Monday, November 30, 2015

Are space and time necessary?

The other day I was commenting over at DebunkingChristianity—usually not a good idea—regarding whether or not the universe could be said to be necessary. I got into a few decent discussions—which is surprising given the venue--one of which was with the very courteous Nicholas Covington, the author of Hume’s Apprentice, over at Skeptic Ink. During the discussion Nick brought up the possibility of not necessarily the universe per se being necessary, but space and time being necessary. It turns out that Nick has actually written up an article (here) defending this very thesis of his--in fact I remember reading it last year. It’s an answer to the question “Why is there something rather than nothing?” His answer is that the reason there is something rather than nothing is because space and time themselves are necessary and provide a necessary framework for existents. Needless to say, I don’t find Nick’s arguments persuasive nor valid, hence this post.
So, let’s see where Nick goes wrong. He begins by attempting to narrow down the definition of existence:
What is the difference between the two [a sea monster and the sun] that makes one real and the other imaginary? Well, the sun has detectable effects on ourselves and other things, but a sea monster doesn’t. […] In order to interact with other beings, or have effects on things, you must be within time. An effect takes place at a certain point in time, and you can’t act at a certain point in time if you aren’t within it.

My quibble here is with the talk of cause and effect necessitating temporality. I agree that usually causality is temporal, in that a cause usually precedes its effect in time. For example, I can hit my drink thereby knocking it over, and obviously the act of hitting my drink came before the act of the drink falling over. This is the common deterministic billiard ball type of causation. But, this is not universally the case, and this does not exhaust all types of causation, as I’ve argued in the past. There is such a thing as non-temporal and simultaneous causation. For example, if I hold my daughter, we have the cause of me holding my daughter, and the effect of her being suspended five feet above the ground. Yet, these are one and the same event, meaning the cause and effect happen simultaneously. I don’t hold my daughter and then she is subsequently being suspended, she is being suspended as long as I am holding her. The cause is simultaneous with the effect.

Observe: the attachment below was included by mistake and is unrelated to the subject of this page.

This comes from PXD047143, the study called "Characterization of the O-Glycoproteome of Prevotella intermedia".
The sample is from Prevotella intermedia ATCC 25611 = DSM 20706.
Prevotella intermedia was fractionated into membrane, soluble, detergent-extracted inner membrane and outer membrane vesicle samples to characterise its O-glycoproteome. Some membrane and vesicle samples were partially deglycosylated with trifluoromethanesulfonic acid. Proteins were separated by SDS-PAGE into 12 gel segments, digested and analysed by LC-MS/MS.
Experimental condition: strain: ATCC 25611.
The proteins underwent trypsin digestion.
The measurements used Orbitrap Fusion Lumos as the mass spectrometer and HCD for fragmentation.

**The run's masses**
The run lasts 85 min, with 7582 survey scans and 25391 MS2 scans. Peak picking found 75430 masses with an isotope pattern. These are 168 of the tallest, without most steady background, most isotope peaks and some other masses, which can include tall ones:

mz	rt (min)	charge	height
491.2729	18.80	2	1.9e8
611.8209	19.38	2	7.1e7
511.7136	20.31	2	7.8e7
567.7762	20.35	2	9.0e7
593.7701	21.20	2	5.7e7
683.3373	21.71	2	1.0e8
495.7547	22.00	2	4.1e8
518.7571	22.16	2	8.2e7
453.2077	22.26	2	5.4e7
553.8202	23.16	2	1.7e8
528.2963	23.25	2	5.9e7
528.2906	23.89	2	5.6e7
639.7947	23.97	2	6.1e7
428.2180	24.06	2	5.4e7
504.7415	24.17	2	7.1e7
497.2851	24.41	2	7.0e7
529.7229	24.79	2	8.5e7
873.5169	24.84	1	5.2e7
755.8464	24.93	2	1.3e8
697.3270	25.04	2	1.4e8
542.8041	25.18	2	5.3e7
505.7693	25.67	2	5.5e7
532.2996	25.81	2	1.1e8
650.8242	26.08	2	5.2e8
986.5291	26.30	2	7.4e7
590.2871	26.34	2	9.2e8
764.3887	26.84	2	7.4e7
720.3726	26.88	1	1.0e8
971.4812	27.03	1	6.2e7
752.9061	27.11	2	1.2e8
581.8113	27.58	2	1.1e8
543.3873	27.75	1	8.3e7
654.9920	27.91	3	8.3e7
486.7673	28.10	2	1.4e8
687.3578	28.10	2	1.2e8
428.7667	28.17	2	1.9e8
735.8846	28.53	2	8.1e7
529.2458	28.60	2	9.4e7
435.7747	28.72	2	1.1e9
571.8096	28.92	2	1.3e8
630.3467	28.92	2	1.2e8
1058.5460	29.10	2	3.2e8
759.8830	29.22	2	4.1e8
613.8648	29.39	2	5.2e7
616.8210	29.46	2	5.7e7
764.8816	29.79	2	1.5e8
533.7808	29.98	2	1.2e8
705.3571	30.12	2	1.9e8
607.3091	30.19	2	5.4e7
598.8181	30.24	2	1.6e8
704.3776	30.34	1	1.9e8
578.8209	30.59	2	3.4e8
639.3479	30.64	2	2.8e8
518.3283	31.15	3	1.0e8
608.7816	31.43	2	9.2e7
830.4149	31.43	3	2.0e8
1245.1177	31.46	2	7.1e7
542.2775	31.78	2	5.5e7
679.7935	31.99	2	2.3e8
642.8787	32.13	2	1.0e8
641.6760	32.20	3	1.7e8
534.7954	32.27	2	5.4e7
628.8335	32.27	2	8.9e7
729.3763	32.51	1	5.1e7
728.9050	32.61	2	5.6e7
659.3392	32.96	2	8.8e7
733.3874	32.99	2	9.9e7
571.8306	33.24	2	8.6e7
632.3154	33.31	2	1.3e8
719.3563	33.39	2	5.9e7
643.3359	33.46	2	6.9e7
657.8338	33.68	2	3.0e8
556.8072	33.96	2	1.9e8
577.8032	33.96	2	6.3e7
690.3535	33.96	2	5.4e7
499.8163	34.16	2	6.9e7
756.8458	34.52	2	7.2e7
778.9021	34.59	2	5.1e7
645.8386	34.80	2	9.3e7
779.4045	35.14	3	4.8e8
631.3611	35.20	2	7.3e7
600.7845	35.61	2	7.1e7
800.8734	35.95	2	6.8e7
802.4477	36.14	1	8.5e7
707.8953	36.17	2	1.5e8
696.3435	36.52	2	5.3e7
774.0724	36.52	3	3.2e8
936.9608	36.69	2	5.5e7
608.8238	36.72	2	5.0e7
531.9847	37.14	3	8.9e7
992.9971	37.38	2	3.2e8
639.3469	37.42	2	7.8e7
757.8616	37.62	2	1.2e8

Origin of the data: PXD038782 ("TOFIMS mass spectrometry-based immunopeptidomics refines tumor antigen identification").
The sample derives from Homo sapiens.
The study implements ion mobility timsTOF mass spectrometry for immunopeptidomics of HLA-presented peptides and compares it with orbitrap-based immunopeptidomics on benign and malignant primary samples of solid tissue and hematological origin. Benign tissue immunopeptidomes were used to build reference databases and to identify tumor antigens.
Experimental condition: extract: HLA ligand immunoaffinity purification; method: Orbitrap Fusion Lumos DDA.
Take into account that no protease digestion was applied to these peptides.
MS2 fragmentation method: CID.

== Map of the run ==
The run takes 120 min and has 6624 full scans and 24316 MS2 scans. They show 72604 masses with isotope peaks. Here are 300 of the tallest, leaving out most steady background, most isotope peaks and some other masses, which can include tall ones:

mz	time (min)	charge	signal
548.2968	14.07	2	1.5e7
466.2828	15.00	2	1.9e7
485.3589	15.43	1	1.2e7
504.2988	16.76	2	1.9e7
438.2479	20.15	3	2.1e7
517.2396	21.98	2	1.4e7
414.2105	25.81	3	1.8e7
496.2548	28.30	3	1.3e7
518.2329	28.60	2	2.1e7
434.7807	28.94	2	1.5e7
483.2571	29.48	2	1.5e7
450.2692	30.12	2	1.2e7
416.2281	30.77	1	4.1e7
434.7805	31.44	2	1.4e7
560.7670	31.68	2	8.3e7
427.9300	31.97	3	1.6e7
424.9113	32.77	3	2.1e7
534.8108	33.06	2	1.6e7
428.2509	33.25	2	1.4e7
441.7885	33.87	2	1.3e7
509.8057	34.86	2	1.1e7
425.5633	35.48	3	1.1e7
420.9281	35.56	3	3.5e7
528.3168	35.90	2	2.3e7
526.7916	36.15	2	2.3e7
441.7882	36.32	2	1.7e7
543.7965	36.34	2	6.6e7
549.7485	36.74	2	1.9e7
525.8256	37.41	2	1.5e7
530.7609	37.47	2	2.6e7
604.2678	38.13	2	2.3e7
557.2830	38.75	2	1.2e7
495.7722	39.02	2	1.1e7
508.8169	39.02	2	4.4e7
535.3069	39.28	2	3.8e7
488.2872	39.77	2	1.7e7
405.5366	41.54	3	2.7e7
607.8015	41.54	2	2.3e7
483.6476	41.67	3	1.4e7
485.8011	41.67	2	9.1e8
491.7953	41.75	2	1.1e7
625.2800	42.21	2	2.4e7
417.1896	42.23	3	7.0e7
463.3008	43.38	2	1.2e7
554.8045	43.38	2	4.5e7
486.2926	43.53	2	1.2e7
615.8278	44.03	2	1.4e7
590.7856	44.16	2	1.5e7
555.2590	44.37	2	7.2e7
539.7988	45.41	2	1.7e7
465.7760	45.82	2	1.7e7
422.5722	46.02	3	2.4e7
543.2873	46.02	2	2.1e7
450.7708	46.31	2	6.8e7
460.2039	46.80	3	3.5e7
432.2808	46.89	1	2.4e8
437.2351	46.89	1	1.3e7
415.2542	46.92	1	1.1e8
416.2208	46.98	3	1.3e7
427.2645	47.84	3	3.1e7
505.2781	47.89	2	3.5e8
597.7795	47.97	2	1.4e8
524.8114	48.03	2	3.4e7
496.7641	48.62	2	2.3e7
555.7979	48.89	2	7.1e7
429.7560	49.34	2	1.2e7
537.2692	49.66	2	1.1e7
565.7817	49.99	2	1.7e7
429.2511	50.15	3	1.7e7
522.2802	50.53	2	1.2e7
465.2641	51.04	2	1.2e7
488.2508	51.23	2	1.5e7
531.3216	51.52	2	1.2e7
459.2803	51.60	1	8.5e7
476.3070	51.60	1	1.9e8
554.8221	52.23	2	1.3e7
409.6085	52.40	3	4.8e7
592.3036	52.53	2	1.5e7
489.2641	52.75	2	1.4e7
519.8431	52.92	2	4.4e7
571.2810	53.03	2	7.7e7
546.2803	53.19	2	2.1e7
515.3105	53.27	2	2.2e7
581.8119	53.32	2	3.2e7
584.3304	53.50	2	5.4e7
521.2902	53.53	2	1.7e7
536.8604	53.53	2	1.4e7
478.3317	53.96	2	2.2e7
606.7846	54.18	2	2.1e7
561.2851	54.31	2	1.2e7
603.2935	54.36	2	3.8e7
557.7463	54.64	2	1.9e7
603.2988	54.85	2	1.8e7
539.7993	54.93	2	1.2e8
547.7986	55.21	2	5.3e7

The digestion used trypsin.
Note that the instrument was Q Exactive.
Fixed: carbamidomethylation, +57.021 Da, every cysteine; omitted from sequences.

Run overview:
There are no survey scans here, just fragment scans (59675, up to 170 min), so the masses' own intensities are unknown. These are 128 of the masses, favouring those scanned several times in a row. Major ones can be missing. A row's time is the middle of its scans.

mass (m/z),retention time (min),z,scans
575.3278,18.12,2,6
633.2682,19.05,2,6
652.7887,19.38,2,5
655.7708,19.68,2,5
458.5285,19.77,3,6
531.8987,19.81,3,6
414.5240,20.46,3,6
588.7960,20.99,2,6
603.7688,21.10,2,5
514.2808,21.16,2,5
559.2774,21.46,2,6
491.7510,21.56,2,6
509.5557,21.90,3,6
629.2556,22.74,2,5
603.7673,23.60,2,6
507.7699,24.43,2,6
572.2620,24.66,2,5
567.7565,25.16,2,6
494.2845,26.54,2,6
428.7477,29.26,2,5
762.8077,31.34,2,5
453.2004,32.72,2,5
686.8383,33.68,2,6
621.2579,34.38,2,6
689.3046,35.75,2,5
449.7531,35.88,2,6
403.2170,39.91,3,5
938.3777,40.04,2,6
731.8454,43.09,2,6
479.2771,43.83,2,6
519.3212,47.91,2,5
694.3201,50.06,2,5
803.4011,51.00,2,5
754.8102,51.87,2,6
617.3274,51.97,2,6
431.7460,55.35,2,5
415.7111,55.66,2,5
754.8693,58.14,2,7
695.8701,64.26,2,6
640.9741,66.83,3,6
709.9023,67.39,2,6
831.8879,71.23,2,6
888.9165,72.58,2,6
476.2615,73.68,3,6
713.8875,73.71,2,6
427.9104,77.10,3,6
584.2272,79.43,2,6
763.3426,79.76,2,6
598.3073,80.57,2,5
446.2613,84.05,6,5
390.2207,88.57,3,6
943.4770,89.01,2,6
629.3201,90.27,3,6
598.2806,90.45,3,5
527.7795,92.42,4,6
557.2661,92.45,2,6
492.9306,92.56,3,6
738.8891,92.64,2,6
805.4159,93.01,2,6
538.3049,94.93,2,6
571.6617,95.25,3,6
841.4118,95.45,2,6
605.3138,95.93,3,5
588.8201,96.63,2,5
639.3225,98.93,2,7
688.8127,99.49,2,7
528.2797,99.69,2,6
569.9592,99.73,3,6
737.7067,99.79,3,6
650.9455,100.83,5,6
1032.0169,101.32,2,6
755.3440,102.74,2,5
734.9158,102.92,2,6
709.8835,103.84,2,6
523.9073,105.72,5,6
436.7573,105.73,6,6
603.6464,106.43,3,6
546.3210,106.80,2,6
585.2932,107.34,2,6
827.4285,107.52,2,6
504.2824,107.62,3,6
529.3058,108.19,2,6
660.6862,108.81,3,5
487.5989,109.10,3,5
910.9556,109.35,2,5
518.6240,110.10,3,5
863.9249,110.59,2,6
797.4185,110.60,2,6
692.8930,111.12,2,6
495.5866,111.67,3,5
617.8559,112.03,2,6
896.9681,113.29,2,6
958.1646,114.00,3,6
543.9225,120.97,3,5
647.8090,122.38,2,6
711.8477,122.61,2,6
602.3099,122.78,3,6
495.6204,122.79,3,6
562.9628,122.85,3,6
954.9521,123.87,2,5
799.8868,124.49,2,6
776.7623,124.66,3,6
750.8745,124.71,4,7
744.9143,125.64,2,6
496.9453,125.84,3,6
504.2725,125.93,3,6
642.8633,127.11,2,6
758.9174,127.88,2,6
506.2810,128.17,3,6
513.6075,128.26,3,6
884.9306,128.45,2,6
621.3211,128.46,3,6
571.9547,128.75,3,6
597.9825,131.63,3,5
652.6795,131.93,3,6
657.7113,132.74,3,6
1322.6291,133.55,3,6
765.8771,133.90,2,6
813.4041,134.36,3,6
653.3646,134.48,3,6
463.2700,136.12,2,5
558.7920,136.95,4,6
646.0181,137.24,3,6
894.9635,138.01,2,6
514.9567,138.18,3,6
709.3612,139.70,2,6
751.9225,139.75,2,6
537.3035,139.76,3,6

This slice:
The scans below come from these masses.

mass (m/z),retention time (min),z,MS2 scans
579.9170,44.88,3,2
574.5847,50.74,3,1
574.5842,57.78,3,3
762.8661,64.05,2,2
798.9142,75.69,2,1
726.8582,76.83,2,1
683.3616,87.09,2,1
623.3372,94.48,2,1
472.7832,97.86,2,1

There are many more examples like this.  For instance, a person shaping a clay pot. The pot is only shaped simultaneously as the sculptor shapes it, not after. Or, the solidity of table. The effect of a table being solid is achieved as long as the material constituents are arranged in such a way as to be sufficient for that effect--the solidity is simultaneous with that arrangement. Or, the swinging of a hammer. The hammer’s motion is being caused by the swinging of the carpenter’s hand, and these two are simultaneous. There is no shortage of examples of simultaneous causation. But, what does this mean? Well, it means that, contrary to Nick’s claims above, a cause and effect relationship does not necessitate time.

But wait. I know I can already picture a reader making the following point: while the examples given demonstrate simultaneous causes and effects, the objects used in said examples are still in time. That is to say, the daughter, pot, carpenter, hammer etc. are all temporal objects existing in time. This is correct, but does it really call my point into question? No. For recall that Nick’s point was that in order for one existent to interact or to have an effect on another existent, time is a necessity—not that the existents themselves must be in time. But we’ve seen that this is false. If simultaneous causation is a reality then it is at least metaphysically possible for two existents to interact—i.e. one causing the other—without such an interaction being temporally ordered and without the existents to be in time itself. The point here is that causation qua causation need not be temporal.

Thus, Nick’s attempt to help pin down the definition of existence by interaction is moot so far. For if time is not a necessary condition for interaction, then one cannot infer that all that can or could exist must be within space and time—since Nick claims that interaction is fingerprint of existence. And therefore Nick has no warrant for concluding that we can define existence as space and time.
But Nick’s not finished. After (erroneously) defining existence as space and time, he continues:
Under our working definition of existence, space and time do not exist, strictly speaking. Space and time don’t have effects on things, space and time are a framework in which effects, actions, and reactions reside. As such, it makes no sense to ask whether the framework of existence exists.

There reside a few problems here. First, Nick has already made this inference off of poor reasoning when he assumed that time is a necessary condition for causality and interaction—and therefore for existing things. We saw that this was false. But even aside from this, he seems oblivious to the question-begging nature of his endeavor. For even if for the sake of argument we concede that Nick was correct that space and time were necessary for actual existents, this doesn’t give us any right to redefine existence as space and time itself. Let me put my point a bit more analytically: Demonstrating that X is a necessary condition for Y does not entail that Y is identical to X. That is to say, demonstrating that space-time is a necessary condition for existing things—something that he hasn’t even demonstrated but that we’re granting for argument’s sake—does not entail that existence is therefore defined as space-time. This is simply a non-sequitur. Nick has shown absolutely no good reason, then, for redefining existence as space and time, and to do so is to engage in blatant question-begging.